BY CHUCK VANDENBERG
FORT MADISON – Stories of goats running through the bar, drop ceilings falling, and Sharon Horan taking a tumble off a ladder speckle the colorful past 45 years of Horan’s Cabaret.
The local pub, famous for its St. Patrick’s Day corned beef feed and Taco Night, hit 45 years in business in Fort Madison on May 7th. Horan said there will be a four-hour celebration on Saturday from 3 p.m. to 7 p.m. with food and drink specials. Horan is asking people who have Cabaret t-shirts to wear them to the celebration. Anyone wearing a Cabaret shirt will get a free drink.
Mike Horan bought the business located at 1337 Avenue G back in 1973. According to Sharon, Rosemary Durham offered Mike the option of purchasing either the Cabaret turn-key including the property or the Olde English Inn tavern which was just the business and not the property. So he bought the Cabaret on May 7, 1943.
“I was just at that time dating him,” Sharon said. “And at that time I didn’t really hang out in bars and didn’t know there was different times of vodka or whiskeys,” she said. “And this is really how when we first got going he said I had to work when they got going. People would come in and say what they wanted and I would say, ‘How do you make it, and how much does it cost’.”
She said any customers that have been around since that time would confirm that story true.
Sharon said Mike had told her that when she turned 50 she could sell the business.
“I think I misunderstood him and what he really meant is when I had the business 50 years I could sell it,” she laughed.
The famous St. Patrick’s corned beef and cabbage feed began around 1985 after the Horans took over the bar. Sharon said Mike brought in Irish music, which wasn’t received very well.
“I know when my husband and Todd Edwards brought in the Irish music and were playing it. People would come in and say, “if you’re gonna play that …. we’re not staying and Mike told them Goodbye. Now we have customers who wouldn’t have it any other way.”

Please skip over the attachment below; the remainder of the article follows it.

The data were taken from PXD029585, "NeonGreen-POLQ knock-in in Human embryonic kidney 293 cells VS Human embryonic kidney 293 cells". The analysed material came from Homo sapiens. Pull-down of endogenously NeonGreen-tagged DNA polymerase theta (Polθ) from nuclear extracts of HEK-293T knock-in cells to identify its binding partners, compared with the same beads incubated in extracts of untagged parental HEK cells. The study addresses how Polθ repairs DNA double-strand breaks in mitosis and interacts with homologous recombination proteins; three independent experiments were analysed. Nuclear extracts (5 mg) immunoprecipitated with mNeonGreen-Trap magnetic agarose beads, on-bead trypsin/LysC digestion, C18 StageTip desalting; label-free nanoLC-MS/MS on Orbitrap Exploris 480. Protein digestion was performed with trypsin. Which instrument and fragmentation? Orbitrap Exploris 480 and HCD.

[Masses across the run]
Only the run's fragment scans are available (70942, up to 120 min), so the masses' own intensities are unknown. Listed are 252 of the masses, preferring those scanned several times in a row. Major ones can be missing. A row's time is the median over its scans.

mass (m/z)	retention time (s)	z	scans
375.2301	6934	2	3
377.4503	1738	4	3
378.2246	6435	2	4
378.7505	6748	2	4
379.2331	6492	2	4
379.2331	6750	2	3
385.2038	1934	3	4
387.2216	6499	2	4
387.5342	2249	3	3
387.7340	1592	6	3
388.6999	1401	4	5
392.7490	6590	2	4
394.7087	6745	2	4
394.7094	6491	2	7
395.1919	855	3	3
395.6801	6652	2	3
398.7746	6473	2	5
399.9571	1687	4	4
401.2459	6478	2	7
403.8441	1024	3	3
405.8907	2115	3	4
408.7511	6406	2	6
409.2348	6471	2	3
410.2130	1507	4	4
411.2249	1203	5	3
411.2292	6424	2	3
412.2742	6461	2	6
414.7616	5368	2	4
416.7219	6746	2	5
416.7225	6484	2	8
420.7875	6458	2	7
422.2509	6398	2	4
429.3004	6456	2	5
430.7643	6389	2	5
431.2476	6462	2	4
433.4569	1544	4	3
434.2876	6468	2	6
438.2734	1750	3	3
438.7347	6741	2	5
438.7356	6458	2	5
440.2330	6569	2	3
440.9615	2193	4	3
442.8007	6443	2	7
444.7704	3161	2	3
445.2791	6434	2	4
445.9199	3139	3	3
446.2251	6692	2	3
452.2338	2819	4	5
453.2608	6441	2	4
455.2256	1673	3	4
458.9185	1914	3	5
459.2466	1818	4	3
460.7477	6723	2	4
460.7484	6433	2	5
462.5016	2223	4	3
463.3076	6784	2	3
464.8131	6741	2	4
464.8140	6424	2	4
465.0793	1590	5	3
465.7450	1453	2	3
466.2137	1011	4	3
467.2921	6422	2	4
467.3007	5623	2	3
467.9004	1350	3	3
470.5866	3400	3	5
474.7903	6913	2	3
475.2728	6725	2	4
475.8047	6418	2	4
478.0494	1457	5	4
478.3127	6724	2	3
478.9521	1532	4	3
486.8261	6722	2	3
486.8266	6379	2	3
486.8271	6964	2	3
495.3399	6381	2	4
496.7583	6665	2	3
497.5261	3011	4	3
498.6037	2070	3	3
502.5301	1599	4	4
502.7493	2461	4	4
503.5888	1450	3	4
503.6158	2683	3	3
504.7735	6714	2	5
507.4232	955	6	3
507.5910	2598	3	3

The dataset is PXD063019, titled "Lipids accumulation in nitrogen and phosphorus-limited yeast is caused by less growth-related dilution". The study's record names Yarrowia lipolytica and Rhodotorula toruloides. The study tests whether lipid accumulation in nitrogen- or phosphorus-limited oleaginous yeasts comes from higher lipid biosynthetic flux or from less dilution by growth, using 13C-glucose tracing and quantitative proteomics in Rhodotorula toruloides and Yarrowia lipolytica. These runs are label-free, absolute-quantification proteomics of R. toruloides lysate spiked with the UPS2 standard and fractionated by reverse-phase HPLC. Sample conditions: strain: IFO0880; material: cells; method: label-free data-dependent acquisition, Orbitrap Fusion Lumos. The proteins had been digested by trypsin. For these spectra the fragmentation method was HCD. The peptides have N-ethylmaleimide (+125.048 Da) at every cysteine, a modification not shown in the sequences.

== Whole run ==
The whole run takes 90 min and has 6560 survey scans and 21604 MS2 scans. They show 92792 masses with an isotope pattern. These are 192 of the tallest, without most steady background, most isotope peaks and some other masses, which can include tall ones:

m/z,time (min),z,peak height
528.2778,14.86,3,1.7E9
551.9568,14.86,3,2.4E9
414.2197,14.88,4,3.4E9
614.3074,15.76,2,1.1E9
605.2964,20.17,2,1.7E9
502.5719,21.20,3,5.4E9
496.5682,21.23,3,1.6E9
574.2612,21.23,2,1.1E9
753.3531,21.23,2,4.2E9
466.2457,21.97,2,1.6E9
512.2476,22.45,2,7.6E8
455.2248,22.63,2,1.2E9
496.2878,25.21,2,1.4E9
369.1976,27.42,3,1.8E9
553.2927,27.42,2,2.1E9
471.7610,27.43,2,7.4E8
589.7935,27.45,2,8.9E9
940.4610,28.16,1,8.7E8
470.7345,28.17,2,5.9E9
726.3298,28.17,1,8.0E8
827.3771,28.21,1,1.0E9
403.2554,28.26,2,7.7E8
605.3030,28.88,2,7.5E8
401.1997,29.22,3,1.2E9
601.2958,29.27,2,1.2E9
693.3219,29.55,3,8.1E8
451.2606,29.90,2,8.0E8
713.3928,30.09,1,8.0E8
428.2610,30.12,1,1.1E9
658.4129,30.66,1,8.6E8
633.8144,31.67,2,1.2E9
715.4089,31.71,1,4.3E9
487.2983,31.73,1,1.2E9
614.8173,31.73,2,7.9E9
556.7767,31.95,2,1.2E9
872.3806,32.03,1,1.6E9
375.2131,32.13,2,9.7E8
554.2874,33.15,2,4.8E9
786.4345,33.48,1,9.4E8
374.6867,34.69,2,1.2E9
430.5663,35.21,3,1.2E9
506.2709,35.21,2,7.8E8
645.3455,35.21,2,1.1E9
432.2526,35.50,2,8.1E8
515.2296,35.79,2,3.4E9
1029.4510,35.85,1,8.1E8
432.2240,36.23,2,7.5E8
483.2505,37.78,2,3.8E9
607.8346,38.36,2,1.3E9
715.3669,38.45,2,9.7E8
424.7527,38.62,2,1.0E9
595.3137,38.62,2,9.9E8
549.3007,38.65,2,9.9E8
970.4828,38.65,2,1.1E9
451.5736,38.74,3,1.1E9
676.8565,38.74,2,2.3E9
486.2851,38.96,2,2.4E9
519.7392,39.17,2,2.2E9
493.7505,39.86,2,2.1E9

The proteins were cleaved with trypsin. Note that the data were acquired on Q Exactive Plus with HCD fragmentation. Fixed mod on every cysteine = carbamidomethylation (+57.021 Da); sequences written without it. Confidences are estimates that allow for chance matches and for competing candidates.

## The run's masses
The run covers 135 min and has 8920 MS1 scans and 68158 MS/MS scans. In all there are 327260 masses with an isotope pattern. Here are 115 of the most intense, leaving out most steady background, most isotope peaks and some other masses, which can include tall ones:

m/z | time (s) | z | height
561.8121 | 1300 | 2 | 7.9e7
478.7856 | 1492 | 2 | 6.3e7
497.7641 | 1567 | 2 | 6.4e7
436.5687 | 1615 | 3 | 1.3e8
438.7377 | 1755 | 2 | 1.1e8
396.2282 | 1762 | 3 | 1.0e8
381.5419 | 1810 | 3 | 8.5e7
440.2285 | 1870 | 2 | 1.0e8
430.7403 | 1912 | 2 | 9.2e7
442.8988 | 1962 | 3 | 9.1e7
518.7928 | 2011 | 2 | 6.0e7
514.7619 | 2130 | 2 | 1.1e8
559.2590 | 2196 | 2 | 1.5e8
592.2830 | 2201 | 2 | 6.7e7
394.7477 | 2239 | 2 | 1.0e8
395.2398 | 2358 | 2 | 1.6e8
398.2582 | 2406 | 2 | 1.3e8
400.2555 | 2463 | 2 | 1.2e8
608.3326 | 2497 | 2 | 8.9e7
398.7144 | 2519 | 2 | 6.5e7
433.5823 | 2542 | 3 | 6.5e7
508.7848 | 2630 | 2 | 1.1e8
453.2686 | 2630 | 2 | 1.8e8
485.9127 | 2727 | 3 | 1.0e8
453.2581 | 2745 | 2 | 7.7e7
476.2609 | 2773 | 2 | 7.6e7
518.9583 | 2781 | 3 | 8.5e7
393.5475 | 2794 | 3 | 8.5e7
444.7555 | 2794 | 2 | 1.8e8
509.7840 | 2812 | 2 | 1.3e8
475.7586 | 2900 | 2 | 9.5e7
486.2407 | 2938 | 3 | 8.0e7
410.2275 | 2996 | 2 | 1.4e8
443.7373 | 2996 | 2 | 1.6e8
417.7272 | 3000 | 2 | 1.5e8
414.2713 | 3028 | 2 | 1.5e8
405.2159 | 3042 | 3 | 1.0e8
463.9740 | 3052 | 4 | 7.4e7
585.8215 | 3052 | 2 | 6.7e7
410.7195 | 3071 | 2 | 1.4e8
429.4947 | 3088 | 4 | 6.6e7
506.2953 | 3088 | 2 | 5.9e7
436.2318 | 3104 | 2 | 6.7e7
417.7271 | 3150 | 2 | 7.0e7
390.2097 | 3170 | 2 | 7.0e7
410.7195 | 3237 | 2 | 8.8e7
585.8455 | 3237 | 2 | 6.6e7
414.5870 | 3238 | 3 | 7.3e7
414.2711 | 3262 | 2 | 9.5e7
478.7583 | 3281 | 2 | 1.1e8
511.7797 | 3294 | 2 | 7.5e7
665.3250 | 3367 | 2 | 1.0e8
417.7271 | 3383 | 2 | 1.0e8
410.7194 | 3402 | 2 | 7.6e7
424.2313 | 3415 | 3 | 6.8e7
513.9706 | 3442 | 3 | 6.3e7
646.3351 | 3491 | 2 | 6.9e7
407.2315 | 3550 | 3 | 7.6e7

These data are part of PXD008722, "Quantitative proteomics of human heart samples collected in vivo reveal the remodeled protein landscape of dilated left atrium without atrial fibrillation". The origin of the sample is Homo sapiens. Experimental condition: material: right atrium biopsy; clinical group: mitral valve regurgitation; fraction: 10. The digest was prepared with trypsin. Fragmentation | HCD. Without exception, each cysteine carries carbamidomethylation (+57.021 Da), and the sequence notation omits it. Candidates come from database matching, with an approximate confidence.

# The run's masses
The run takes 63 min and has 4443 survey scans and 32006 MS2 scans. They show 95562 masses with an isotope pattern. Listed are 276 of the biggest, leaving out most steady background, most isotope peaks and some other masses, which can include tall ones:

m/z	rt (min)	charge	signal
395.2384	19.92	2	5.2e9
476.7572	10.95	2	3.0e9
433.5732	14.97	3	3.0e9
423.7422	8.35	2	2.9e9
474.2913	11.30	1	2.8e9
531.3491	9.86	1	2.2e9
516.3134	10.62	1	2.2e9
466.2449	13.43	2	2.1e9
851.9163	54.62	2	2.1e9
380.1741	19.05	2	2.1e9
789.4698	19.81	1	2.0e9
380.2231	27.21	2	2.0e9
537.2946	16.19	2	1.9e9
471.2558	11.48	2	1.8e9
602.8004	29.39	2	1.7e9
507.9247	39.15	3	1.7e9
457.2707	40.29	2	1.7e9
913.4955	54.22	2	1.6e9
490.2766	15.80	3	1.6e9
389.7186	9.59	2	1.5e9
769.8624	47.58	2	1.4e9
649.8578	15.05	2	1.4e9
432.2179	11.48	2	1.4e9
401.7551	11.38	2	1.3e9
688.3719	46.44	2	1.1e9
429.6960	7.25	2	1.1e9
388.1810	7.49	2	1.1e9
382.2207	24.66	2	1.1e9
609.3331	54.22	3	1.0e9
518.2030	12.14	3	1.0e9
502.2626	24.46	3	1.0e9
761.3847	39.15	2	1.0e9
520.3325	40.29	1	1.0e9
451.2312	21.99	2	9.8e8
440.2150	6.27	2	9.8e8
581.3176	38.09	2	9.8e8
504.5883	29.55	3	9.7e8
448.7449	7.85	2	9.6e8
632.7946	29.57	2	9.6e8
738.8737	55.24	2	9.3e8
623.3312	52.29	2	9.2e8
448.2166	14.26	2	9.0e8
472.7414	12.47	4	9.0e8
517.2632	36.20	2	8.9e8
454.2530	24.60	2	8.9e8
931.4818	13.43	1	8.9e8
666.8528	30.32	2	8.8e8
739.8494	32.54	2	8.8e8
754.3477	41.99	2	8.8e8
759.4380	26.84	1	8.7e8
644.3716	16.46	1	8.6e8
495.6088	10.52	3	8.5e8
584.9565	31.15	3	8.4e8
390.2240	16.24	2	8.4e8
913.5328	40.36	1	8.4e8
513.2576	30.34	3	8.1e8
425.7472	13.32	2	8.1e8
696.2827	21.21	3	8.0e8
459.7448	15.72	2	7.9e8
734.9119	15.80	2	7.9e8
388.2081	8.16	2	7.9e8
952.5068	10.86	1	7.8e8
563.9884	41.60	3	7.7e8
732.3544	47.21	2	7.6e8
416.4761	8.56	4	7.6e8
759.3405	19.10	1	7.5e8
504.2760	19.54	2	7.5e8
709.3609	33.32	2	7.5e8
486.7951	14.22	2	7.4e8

Sharon’s daughter Bobbie Jo Horan Willis has been handling most of the business now, after being a part of the business for more than 30 years.
She said Taco Night started about 10 years after they bought the place and it quickly became one of the pubs most popular nights.
“It started out with two people. When we first started out a lady down in the village would make the shells for us,” Bobbi Jo said.
Sharon said the Cabaret would go through about 13 dozen shells every Thursday night. She said the employees at DuPont suggested it could be a popular draw.
As far as the Cabaret itself, the family has installed new flooring, a new metal roof and rehabbed the tin ceiling and made that part of the atmosphere.
“Mike and Greg Smith were installing insulation in the attic and they had been working a few weekends and we kept hearing a screech-screech and they were walking on the beams,” she said. “Then all of a sudden we started seeing the nails start dropping and the whole drop ceiling started falling from one end to the other.”
Bobbie Jo said they looked up and saw the original tin ceiling.
“We said hey, that’s a pretty nice ceiling up there and then we just painted it. It was in pretty good shape and now it looks great.”
Some of the memories of the business that were conjured up in the conversation included a street fair, the Rodeo Parades when it was legal to serve beer outside for the parade goers.
Bobbie Jo also brought up a incident where Sharon climbed a rickety ladder because Mike was insisting on a light being changed.
“She busted up her wrist, her knee, and was pretty banged up. It was real close to St. Patrick’s Day and it was one of those years that we just kind of winged it,” she said.
Sharon said she tried to help with the holiday celebration that year, but ended up going home because she couldn’t really help with anything.
“The running joke was that I jumped off that ladder and got hurt so I didn’t have to help with St. Patrick’s Day,” she said.
The two both agreed that the future of the bar, or the next 45 years, is up in the air.
Bobbie Jo said she wasn’t sure if she would take over full ownership or if the family will sell it.
“It’s like the old saying goes, everything has a price. If someone came in and wanted to make an offer for it, we’d probably listen to that,” Sharon said. “Other than that, the future is up in the air. I’ve had 45 years of great friends, great family. A lot of my friends have become my family,” Sharon said. “And some days you wonder if was worth it all, but yes, definitely it was worth it all.”
For more information on the Irish Pub, visit their Facebook page at https://www.facebook.com/Horans-Cabaret-Irish-Pub-151354174897981/.